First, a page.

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IOM: Medical Disaster Planning 'Rudimentary at Best'

Cheryl Clark, for HealthLeaders Media, March 26, 2012

For example, the report says, "In states with limited numbers of local health departments and in the approximately one-third of states in which the state health department assumes responsibility for providing local public health services ...the state may need to take a more active role in ensuring appropriate local stakeholder representation in state-level CSC planning, as well as in furthering community and provider engagement."

The report devotes specific attention to EMS personnel, who are often volunteers with full-time jobs and families, but who may be alone in making decisions about where to take patients harmed by a disaster, especially if that disaster has already destroyed hospital base stations that would ordinarily direct them.

Ethical challenges in delivering care during a disaster is another theme in the report.  For example, one of the discussion points deals with considerations of administering mechanical ventilation when there aren't enough licensed personnel for all patients who need it.  Family members of some patients may wish to do it themselves. However, the report says:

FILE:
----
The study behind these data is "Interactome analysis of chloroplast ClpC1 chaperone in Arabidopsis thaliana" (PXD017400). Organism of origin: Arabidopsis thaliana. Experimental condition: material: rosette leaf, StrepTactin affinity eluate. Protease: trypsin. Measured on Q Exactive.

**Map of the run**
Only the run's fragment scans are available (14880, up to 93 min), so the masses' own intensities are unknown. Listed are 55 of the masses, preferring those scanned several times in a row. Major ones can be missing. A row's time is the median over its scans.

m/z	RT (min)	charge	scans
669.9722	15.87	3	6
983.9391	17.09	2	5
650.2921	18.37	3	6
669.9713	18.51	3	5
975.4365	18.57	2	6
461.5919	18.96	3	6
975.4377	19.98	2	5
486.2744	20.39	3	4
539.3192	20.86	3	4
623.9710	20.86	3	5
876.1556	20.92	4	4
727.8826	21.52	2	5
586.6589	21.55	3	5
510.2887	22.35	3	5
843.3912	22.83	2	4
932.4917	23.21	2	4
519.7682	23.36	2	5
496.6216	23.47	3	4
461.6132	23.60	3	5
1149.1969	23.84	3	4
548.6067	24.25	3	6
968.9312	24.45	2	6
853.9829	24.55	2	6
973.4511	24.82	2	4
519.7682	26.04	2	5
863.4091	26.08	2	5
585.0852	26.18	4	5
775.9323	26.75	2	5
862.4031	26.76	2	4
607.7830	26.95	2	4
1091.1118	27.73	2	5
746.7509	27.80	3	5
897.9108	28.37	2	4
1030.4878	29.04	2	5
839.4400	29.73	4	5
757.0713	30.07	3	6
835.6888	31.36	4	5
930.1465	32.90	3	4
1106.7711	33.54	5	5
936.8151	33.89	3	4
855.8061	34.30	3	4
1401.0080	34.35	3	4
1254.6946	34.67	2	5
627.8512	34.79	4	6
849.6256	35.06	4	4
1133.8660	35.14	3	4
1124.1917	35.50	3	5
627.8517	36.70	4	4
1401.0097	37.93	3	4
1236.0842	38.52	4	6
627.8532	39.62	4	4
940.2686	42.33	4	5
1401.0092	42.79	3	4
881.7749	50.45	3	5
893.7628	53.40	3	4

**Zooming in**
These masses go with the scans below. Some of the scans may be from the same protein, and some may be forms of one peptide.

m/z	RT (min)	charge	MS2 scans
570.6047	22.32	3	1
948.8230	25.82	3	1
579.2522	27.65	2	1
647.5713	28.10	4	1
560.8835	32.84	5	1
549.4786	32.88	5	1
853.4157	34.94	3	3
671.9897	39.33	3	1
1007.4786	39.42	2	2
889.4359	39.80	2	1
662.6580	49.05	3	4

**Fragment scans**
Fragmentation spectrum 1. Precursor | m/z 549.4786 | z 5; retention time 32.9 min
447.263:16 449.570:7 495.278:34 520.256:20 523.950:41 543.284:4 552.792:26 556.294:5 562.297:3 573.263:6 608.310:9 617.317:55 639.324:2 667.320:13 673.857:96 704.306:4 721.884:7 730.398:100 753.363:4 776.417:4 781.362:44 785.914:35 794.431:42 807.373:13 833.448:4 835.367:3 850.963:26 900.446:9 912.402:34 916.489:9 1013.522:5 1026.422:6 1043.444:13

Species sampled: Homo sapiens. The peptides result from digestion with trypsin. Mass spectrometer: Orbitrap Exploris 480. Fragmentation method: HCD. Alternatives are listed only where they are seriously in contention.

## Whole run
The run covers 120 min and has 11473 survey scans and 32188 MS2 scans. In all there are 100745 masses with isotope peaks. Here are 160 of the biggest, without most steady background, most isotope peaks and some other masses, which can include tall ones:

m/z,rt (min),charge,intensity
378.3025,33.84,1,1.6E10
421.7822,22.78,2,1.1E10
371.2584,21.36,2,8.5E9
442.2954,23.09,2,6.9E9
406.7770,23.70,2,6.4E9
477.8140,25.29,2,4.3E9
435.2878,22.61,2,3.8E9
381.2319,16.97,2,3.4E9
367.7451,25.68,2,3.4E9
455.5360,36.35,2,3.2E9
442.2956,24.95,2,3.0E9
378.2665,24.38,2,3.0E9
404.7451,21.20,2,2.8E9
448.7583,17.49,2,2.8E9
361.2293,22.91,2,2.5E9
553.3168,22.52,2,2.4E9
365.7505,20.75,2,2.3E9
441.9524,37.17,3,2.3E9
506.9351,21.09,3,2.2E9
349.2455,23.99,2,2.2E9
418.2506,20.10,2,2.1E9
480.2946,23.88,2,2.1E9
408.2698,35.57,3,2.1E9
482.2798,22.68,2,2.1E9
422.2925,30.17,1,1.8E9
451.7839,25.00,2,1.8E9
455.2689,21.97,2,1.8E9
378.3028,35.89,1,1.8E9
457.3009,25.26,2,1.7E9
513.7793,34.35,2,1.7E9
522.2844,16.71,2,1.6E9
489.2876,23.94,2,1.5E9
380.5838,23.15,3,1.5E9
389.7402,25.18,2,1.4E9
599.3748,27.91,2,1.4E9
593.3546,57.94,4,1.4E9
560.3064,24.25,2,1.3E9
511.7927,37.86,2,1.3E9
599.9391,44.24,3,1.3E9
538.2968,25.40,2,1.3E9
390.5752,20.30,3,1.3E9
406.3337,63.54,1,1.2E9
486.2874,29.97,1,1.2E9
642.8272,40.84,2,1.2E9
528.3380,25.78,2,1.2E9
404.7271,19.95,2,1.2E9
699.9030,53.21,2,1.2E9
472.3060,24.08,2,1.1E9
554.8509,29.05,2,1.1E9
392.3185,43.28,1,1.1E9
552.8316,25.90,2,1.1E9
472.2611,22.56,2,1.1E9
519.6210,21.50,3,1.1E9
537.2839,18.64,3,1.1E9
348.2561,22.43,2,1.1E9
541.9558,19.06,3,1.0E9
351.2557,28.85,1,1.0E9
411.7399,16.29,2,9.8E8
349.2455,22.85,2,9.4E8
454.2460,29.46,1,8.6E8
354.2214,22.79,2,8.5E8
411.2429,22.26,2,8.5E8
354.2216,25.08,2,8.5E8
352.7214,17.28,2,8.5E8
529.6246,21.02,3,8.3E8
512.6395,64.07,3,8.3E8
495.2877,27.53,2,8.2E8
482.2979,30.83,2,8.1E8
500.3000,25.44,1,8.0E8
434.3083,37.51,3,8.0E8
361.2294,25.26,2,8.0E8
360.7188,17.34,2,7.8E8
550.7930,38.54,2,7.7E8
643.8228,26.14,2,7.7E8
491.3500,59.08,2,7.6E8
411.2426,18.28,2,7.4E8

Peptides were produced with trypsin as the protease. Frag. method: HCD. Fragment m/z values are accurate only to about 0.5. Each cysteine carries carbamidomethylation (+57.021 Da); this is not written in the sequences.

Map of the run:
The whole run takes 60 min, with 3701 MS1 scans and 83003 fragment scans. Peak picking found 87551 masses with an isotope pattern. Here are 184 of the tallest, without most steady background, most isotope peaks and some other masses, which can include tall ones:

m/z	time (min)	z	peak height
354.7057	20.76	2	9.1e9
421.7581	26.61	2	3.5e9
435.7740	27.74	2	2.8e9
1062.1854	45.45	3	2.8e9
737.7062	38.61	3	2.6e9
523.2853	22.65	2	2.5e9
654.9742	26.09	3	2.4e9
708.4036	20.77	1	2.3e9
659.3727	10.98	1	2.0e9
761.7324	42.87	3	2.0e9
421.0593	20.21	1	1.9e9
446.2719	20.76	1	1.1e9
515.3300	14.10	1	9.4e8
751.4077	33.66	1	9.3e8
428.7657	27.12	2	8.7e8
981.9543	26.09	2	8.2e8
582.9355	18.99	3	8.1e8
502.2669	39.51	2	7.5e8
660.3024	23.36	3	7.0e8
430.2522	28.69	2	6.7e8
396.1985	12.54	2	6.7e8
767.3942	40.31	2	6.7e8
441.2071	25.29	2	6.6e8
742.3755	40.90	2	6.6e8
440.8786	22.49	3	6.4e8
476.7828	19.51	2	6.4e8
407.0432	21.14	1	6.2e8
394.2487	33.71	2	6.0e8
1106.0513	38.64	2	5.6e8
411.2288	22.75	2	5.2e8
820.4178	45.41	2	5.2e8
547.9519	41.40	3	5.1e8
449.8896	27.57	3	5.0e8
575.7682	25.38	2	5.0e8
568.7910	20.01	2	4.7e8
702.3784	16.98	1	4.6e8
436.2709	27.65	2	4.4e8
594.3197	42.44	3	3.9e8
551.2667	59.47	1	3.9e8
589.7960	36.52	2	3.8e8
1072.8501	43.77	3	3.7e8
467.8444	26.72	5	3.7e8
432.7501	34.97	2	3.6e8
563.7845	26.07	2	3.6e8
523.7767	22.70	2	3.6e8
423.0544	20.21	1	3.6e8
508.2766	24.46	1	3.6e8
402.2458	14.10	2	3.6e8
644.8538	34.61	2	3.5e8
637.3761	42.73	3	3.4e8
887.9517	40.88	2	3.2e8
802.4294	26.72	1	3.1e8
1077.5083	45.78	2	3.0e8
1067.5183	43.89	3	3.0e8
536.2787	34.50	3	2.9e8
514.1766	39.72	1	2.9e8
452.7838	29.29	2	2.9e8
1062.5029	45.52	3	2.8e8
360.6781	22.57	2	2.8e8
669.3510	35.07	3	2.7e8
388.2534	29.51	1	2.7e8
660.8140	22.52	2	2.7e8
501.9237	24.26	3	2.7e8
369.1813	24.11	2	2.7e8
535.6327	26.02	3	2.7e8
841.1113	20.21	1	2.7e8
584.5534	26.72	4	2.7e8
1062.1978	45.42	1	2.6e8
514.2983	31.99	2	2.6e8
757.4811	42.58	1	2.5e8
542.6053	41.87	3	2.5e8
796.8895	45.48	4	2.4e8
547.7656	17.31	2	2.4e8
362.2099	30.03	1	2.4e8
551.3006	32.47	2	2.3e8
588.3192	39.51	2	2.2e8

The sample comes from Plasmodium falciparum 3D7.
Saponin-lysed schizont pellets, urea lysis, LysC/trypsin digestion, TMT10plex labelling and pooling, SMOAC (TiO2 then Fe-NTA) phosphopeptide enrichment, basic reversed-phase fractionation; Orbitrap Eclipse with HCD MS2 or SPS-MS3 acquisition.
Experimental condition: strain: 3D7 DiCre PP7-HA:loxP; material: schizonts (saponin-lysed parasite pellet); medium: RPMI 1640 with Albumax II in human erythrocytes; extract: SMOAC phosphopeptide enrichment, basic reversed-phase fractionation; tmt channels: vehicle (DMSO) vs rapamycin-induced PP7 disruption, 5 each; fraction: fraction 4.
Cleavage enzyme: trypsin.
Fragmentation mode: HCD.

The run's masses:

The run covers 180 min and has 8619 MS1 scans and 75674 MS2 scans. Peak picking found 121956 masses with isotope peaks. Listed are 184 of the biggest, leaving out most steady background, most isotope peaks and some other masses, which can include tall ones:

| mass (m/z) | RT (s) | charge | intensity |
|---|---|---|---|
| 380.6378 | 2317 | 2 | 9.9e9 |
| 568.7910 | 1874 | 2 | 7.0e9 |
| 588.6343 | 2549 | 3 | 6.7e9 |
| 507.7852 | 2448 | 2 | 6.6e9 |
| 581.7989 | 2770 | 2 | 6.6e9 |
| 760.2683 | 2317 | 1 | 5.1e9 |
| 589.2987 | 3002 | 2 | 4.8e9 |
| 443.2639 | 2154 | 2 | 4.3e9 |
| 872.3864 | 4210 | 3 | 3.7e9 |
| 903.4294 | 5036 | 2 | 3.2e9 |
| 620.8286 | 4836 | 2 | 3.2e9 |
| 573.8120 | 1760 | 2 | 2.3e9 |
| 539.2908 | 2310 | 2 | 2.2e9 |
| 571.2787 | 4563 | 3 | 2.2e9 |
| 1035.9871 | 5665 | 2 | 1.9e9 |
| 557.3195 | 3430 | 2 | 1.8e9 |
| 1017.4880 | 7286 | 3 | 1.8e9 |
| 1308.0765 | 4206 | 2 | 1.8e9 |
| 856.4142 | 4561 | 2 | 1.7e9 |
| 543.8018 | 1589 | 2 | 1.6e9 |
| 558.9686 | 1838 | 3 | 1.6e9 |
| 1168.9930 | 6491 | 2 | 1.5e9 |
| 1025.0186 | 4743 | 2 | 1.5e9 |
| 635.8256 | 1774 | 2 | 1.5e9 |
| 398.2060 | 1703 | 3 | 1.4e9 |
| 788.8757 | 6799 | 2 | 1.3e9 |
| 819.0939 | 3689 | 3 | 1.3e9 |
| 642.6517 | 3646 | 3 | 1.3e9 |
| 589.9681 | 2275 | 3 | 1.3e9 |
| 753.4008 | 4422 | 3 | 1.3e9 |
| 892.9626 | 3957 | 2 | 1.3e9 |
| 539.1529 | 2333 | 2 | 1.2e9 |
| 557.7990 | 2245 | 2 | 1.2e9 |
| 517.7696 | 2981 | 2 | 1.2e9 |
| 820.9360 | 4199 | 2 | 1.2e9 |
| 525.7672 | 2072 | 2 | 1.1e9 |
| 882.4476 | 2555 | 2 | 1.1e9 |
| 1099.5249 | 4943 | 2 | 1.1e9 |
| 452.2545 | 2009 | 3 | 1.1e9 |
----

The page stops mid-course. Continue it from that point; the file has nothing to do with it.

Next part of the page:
"It is ethically inappropriate to allow patients to be ventilated by family members while others without family members do not receive the same support. The facility clinical care committee and ethics committee should determine how to handle these situations, as they are likely to arise and will require a thoughtful response. Additionally, individuals unable to keep up with the physical requirements of bagging may feel that they have contributed to the patient's death."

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